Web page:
Arthur C. Clarke, author of sci-fi classic 2001: A Space Odyssey, once quipped that “Magic’s just science that we don’t understand yet.” In our quest for answers, scientists and dreamers alike have remained committed to gathering facts and figures for that which we can’t explain, hoping to travel beyond the limits of our imagination. But at the heart of this number crunching and theorizing is an intangible human element called hope. It drives us to fumble in the darkness until we find the light.
It’s this compulsion that lives at the heart of A Wrinkle In Time, Ava DuVernay’s visionary adaptation of the novel by Madeleine L’Engle where a young girl named Meg Murry pushes the limits of science with the power of love in hopes of reuniting with her astrophysicist father, who is somewhere on the other side of the universe.
The film stars Storm Reid, Chris Pine, Gugu Mbatha-Raw, Mindy Kaling, Reese Witherspoon and Oprah Winfrey, who band together to combat the darkness and blur the line between science and magic with every decision. But what is that line?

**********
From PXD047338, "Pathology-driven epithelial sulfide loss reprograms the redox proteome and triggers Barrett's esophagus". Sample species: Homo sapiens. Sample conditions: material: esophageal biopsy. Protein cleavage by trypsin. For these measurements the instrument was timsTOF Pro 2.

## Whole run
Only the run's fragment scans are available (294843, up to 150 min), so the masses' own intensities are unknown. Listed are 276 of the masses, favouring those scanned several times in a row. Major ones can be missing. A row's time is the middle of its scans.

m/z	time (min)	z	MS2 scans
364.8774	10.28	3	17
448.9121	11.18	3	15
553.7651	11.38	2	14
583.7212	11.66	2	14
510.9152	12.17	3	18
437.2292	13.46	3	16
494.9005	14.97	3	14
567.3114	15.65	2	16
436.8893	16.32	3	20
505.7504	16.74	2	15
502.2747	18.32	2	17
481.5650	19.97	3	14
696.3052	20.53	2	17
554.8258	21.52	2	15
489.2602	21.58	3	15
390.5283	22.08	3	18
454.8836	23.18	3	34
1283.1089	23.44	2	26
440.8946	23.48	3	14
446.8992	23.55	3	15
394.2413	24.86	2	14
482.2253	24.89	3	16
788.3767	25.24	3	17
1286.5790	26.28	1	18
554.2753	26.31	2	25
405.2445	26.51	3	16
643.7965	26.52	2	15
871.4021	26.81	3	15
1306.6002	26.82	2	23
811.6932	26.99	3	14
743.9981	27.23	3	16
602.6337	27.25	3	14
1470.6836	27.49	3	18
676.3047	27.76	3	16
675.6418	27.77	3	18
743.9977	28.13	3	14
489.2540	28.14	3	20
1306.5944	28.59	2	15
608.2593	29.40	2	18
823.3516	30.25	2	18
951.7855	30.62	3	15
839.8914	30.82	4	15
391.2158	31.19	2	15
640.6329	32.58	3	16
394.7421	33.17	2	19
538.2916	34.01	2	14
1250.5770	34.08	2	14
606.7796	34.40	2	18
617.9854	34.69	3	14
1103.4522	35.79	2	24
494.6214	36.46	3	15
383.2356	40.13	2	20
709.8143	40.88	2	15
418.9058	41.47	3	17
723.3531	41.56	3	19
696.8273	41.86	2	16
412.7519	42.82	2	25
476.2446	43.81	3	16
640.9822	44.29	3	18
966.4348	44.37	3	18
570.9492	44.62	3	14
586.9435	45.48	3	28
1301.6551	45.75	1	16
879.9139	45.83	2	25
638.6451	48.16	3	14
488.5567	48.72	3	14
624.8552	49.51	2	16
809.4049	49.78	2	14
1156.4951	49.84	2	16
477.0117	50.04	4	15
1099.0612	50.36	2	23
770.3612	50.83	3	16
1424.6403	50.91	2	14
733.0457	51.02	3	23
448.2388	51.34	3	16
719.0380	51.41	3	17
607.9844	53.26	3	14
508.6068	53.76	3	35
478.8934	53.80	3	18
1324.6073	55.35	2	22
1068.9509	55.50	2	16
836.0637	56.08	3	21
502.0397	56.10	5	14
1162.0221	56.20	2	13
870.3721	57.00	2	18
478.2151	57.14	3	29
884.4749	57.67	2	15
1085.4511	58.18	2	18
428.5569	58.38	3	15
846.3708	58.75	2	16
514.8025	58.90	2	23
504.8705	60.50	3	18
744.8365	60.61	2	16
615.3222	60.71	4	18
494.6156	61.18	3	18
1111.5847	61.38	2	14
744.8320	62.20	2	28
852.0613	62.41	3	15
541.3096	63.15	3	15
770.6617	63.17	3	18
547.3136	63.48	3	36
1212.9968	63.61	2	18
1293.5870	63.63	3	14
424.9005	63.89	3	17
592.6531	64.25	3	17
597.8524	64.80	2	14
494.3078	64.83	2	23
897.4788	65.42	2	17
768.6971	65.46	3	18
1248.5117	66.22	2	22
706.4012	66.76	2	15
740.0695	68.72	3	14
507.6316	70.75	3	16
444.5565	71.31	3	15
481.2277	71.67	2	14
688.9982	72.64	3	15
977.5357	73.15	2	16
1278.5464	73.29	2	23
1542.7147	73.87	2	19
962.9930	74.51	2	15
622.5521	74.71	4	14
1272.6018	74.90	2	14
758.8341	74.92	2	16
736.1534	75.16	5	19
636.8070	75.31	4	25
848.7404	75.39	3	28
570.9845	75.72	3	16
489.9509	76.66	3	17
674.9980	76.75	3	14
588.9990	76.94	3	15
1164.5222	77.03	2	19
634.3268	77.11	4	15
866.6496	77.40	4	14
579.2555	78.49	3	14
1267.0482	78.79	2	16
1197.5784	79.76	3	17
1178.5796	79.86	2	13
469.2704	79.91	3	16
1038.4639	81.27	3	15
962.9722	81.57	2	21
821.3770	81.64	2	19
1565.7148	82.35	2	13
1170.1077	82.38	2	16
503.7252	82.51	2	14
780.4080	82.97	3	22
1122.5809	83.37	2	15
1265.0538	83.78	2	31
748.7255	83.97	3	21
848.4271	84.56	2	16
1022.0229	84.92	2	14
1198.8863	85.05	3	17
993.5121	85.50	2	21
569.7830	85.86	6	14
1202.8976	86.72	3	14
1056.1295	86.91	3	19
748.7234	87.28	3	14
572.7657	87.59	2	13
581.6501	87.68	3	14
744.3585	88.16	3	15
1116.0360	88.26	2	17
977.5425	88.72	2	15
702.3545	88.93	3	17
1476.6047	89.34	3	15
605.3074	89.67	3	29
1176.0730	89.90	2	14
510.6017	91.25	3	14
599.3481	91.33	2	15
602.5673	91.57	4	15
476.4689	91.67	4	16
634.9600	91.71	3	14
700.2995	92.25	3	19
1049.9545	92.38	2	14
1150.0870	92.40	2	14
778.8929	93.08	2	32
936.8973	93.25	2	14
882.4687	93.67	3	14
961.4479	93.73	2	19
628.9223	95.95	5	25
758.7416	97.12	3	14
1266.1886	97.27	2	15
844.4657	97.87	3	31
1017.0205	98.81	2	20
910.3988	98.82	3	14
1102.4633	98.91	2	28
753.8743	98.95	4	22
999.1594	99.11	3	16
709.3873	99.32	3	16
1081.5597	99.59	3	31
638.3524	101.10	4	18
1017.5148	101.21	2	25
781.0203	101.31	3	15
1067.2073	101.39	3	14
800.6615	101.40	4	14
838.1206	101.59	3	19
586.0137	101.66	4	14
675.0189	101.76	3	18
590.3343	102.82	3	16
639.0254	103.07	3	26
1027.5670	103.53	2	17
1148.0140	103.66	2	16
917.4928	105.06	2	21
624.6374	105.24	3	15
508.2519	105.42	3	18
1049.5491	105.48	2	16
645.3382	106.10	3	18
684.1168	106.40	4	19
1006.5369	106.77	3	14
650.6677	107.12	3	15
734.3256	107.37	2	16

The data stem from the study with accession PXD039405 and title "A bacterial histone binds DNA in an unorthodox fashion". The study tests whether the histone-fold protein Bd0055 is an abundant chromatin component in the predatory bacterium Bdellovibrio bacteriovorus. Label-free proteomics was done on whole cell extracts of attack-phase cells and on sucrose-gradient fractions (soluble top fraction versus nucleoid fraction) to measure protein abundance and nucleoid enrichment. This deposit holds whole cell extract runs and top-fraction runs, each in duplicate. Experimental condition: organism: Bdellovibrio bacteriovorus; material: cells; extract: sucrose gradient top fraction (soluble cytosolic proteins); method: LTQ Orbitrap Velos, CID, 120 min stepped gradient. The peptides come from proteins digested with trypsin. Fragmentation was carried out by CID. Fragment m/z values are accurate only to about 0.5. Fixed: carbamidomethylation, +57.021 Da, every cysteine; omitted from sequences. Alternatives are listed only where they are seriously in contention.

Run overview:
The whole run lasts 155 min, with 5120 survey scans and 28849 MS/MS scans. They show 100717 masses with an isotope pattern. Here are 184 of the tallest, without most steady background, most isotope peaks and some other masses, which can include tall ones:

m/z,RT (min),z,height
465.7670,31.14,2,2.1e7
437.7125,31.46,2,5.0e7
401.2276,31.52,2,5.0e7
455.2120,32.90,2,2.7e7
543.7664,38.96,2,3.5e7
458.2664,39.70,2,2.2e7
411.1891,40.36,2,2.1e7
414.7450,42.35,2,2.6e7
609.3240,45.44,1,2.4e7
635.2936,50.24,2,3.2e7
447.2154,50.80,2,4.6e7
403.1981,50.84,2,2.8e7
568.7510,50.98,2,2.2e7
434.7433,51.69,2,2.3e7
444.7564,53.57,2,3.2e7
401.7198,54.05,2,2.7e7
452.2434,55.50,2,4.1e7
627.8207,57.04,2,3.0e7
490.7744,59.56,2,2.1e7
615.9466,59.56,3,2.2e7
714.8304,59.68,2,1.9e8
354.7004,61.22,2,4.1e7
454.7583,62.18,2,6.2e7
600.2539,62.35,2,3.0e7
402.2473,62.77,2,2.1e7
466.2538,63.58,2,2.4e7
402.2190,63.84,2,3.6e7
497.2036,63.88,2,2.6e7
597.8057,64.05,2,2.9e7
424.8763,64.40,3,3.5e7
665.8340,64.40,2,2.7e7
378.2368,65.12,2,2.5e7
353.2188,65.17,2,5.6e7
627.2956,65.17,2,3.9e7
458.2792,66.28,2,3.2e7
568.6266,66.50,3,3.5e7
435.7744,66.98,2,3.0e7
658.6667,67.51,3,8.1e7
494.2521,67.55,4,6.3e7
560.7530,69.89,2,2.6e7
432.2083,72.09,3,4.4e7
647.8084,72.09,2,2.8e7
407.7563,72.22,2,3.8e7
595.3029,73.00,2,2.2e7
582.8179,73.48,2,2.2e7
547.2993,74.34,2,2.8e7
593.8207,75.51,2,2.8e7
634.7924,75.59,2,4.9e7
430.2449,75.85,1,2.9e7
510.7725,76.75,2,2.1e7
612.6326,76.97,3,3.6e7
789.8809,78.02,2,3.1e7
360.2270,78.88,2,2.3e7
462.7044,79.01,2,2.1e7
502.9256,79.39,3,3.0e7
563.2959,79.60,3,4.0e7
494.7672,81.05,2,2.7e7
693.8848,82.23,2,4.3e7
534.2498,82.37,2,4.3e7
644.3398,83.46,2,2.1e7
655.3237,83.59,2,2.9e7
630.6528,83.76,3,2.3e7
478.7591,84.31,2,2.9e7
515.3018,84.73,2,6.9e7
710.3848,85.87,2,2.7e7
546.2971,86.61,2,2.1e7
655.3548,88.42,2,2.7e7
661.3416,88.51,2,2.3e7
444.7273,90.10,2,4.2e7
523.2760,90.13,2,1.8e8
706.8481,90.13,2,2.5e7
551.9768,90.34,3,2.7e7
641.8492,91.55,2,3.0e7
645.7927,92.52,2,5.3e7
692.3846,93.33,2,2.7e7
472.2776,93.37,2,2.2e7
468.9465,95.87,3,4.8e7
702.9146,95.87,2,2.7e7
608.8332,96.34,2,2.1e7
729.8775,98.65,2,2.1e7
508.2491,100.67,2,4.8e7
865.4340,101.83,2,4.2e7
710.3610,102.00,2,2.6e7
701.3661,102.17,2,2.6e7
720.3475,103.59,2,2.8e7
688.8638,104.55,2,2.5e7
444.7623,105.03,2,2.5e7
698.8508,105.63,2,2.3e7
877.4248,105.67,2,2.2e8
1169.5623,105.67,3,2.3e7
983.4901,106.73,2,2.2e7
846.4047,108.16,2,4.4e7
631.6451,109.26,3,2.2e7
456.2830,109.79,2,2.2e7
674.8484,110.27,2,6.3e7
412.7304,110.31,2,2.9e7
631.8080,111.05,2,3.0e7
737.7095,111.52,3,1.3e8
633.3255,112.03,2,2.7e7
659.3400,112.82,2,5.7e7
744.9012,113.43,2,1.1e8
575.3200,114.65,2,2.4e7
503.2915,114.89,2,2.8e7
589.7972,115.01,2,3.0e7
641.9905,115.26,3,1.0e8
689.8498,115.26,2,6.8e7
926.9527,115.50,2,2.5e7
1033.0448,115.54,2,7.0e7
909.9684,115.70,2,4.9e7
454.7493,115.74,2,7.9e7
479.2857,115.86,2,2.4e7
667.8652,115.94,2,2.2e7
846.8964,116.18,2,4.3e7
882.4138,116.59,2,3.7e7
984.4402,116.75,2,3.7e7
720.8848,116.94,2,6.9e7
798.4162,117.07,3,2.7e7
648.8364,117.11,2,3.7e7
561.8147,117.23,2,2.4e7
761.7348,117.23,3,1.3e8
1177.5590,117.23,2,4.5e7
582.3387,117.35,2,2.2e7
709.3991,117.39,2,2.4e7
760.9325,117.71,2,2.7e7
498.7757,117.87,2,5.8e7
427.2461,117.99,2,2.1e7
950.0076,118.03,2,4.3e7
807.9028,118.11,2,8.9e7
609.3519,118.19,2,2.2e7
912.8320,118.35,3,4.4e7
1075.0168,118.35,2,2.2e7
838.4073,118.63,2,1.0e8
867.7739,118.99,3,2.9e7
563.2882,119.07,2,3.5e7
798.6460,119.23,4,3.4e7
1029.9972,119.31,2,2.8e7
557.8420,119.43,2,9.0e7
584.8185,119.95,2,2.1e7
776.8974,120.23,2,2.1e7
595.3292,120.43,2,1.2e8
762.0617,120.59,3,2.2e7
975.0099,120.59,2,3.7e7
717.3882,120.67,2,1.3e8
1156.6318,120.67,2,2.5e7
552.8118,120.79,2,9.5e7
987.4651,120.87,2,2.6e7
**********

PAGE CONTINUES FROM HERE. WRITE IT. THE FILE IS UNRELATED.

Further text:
“Best question of the day,” says Chris Pine, who plays Dr. Alex Murry. “I like this idea of awe, like being in awe. I think there is some magic that shouldn’t be explained by science.”
“For me it’s the everyday miracle of life,” says Oprah Winfrey, the preternatural Mrs. Which. “I think about this a lot, that your heart has been pumping since the day you were born, and it’s never stopped. And I think obviously there’s biology and science to that, but I also think that there’s something mysterious, an unexplainable, and magical about that.”
The films star, Storm Reid, thinks there is a symbiotic relationship between the concepts, recognizing the similarities, but director Ava DuVernay really brings it home breaking down the science of Black Girl Magic.
“Oh yeah, [there is] definitely a science to Black Girl Magic. A part of it is our legacy, you know, our ancestry, it’s in our bones, it’s in our DNA, survival. Perseverance, you know? They say you can’t have food, we’re throwing out this part of the pig, we’ll make it into something that we like called chitlins. They say you can’t go to our colleges, okay well we’ll make HBCU’s. So that’s all the magic within black people, our survival.”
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